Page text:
I was able to repeat to him what I had said publicly, that I knew nothing about the Clive Goodman and Glenn Mulcaire case in terms of what they did.

Coulson said Tony Blair and Gordon Brown sent him text messages of support following his resignation from the paper, but could not remember receiving one from Cameron. He said he may have discussed News International with George Osborne in early talks for the Number 10 position.

He was also asked about shares in News Corporation, as revealed by the Independent on Sunday last week, saying they were part of his severance deal and had held them throughout his time as communications director.  He said he had a busy job but should have “take[n] the time to pay close attention to my own circumstances in this regard.” He admitted not disclosing the existence of the shares to anyone in the Conservative Party.

Coulson said it was clear the Conservatives were interested in hiring him for the job.  He told the inquiry:

“In truth it didn’t feel like an interview at all.  I think it was clear from the off that they were interested in hiring me … And he said that they were going to make changes to the professional setup and that he would like me to meet Mr Cameron.”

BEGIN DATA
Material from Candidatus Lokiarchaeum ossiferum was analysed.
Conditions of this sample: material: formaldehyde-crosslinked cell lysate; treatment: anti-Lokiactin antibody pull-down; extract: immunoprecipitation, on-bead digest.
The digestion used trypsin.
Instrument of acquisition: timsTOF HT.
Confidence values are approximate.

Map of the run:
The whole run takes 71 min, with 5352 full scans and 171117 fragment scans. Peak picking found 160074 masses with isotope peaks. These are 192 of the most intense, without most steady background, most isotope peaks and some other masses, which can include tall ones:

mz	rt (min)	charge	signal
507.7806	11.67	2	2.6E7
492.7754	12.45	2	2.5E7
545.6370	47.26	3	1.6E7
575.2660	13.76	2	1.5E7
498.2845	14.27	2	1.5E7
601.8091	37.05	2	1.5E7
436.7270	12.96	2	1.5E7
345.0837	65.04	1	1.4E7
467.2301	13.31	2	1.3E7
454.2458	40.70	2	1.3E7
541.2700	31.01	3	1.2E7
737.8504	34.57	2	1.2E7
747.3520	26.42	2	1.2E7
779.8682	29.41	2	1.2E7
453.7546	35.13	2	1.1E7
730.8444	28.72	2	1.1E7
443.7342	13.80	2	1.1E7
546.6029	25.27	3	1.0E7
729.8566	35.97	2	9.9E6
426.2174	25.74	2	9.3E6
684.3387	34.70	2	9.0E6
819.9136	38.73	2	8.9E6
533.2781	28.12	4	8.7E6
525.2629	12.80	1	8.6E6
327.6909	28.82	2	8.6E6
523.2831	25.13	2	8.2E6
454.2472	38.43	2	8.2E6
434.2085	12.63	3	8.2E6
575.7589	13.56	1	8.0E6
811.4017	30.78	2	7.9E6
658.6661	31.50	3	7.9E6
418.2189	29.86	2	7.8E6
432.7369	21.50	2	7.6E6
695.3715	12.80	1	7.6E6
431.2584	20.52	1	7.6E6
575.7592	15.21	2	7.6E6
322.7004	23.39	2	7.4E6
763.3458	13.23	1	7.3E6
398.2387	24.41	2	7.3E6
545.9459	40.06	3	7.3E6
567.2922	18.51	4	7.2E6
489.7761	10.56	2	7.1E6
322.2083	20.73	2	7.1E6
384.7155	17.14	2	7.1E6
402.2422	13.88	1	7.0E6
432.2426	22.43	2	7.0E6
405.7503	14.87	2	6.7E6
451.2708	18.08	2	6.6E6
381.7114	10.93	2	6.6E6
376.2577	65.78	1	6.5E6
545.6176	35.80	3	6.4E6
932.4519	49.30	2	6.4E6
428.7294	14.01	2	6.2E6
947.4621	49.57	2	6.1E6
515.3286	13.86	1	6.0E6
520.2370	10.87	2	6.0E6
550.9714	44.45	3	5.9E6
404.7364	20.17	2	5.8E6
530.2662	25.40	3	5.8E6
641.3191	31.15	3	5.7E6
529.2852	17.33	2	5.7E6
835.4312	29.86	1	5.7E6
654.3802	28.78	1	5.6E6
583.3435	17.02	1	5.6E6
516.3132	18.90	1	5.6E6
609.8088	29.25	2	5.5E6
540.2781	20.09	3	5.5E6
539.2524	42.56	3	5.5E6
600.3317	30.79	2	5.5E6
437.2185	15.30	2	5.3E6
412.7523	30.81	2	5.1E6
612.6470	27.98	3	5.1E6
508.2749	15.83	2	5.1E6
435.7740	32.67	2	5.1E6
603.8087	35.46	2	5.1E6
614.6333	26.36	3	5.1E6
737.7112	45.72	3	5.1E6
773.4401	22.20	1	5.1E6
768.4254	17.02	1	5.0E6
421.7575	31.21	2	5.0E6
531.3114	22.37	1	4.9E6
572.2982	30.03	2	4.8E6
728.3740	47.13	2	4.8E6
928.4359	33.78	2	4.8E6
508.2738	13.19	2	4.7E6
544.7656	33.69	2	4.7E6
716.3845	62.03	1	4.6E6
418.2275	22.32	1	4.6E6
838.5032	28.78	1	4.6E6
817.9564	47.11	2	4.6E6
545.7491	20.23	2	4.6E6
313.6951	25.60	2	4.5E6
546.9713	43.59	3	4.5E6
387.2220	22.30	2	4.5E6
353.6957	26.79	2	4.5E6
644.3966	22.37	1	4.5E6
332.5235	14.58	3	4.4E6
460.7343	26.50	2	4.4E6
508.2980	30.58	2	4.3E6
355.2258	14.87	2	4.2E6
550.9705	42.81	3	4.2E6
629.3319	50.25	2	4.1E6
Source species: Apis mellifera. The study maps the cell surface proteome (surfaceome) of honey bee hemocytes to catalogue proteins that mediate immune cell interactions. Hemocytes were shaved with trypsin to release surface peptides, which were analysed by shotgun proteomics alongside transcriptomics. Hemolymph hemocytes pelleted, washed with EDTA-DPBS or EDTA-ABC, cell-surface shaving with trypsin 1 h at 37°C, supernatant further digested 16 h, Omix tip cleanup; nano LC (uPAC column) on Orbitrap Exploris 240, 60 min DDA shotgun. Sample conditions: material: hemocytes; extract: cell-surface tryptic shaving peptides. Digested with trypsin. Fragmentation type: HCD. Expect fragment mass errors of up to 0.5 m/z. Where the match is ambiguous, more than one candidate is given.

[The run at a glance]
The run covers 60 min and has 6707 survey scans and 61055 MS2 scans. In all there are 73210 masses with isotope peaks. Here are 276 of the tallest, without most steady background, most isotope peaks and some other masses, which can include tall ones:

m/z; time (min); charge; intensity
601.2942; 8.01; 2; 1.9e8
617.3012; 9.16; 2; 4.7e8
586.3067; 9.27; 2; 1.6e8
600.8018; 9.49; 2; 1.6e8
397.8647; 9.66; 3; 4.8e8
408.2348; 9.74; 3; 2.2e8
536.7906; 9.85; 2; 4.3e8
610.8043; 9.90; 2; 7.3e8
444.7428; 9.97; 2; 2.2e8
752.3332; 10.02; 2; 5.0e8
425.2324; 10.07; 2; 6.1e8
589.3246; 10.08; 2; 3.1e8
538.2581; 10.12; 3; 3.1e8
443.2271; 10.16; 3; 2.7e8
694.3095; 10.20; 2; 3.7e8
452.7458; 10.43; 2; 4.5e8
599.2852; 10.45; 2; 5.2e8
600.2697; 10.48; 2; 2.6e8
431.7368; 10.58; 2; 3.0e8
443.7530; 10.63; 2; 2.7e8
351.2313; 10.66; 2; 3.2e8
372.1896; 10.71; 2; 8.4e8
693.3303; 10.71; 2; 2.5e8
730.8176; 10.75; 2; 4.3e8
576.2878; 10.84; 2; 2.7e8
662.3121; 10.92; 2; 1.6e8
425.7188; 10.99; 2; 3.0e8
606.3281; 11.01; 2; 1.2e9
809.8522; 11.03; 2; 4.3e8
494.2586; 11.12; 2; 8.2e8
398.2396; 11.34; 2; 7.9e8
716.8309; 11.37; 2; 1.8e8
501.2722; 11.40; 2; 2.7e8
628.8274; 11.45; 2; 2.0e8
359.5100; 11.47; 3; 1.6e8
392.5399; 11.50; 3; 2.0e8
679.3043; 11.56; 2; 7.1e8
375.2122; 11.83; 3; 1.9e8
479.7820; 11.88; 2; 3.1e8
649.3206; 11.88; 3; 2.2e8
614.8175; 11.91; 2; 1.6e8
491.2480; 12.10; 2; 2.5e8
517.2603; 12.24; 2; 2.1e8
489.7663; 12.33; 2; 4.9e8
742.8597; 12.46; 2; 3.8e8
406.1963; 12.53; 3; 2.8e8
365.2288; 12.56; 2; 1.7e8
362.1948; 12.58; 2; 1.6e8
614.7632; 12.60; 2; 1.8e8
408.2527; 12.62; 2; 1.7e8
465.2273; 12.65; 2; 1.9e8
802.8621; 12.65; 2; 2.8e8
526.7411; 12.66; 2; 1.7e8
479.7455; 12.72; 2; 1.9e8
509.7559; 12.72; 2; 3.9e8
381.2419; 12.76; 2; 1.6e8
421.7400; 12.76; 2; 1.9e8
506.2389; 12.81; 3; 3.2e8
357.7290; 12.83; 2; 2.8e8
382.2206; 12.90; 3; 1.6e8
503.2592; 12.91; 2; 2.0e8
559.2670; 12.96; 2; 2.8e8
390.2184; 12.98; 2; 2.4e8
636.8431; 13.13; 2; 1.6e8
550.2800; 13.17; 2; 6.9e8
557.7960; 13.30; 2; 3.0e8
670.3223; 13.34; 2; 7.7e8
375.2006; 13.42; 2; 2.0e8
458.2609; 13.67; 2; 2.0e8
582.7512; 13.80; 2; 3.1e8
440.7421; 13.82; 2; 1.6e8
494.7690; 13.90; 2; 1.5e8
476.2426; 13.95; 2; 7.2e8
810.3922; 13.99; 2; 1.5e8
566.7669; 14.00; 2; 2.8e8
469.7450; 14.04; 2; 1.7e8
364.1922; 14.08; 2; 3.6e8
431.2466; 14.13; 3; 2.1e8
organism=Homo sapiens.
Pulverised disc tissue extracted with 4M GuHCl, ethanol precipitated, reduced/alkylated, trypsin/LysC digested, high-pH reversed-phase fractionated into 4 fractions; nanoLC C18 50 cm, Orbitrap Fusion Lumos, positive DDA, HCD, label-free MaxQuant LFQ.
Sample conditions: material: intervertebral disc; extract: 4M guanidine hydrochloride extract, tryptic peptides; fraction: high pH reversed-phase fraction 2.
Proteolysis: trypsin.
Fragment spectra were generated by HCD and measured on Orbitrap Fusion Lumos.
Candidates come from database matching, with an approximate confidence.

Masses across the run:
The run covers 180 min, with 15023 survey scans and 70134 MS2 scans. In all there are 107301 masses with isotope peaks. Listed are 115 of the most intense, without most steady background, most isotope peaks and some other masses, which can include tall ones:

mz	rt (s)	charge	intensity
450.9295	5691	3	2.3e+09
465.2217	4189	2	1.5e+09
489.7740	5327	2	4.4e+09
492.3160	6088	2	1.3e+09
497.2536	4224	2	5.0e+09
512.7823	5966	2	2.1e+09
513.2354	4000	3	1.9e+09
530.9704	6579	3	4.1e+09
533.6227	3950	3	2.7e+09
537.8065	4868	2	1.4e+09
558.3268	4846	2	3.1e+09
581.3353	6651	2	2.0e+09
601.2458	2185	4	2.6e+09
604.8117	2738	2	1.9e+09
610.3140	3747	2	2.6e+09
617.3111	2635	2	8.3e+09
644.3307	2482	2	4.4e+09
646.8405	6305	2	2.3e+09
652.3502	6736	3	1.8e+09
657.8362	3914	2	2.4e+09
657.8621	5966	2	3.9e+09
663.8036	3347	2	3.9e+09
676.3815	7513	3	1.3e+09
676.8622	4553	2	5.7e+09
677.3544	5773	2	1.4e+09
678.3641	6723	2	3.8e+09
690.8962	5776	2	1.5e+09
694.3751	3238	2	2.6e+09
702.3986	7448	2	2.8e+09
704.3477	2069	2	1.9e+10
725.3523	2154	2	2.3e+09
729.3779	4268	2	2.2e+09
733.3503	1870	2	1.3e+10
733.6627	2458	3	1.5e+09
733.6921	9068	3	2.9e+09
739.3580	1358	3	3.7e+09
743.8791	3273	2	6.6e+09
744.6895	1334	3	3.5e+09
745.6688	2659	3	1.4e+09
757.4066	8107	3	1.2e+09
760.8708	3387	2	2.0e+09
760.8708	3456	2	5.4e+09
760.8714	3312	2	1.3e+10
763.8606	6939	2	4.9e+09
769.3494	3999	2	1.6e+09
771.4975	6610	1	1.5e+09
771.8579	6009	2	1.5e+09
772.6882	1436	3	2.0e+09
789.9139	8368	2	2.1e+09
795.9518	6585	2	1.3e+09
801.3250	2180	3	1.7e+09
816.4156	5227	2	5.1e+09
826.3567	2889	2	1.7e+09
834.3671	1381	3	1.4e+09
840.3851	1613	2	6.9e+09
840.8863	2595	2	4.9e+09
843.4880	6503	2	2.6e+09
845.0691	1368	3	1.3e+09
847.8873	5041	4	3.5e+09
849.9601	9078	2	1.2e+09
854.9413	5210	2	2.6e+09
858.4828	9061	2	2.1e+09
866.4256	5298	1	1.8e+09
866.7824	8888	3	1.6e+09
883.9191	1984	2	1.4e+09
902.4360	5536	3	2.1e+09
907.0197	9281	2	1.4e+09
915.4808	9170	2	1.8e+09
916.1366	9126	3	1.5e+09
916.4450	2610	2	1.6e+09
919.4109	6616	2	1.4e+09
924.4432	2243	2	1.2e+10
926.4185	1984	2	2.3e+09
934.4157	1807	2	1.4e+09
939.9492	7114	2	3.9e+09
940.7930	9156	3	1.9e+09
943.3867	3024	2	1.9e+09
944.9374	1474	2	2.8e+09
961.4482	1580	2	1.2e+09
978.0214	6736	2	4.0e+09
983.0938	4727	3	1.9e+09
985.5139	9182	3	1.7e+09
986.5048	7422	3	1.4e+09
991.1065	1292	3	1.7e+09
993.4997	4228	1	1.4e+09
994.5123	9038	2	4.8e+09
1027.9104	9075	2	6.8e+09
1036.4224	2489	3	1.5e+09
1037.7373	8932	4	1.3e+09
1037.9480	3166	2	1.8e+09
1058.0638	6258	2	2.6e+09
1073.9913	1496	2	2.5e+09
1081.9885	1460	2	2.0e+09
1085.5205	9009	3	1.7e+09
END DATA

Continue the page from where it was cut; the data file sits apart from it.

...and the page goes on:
Mr Coulson went on to say:

“The route from journalism to politics, you know – I was hardly the pioneer. There had been several people through the history of politics who had gone from newspapers into politics. There may well have been a conversation about, you know, the fact that I worked on the News of the World and maybe we discussed some individuals in that regard.”

Mr Coulson said Rupert Murdoch was “warm and supportive” but he was not particularly close to the proprietor. He said they spoke twice a month to discuss the paper. He said he had no knowledge of the BSkyB bid before it was announced, and did not discuss it with Rebekah Brooks or Jeremy Hunt.

He was also asked about Matt Driscoll, the former News of the World sports reporter who described a culture of bullying at the paper under Coulson. Driscoll was awarded £800,000 for unfair dismissal.  He said:

“I’m not sure I knew about it in advance but it attracted media attention when it was under way. I have no recollection of knowing about it in advance. I was working with the Conservatives at that point, I took the view it would only make it worse if I tried to intervene. I didn’t have the view I could impose myself on the hearing and I’m not sure at what point what I consider the damaging points in the judgment were made. Probably the damaging comments came at the conclusion, by then it was too late anyway.

The Friday morning and afternoon hearings were taken up with evidence from Rebekah Brooks. The former News International chief executive said she had spoken about the phone hacking scandal with the Prime Minister on a few occasions between 2009 and 2011 in general terms, and after the Guardian reported Milly Dowler’s phone had been hacked.

Ms Brooks told the inquiry Cameron, George Osborne and Tony Blair had commiserated her following her resignation from the company last year. Both Cameron and Blair attended Brooks’ 40th birthday party, thrown by Rupert Murdoch. She said: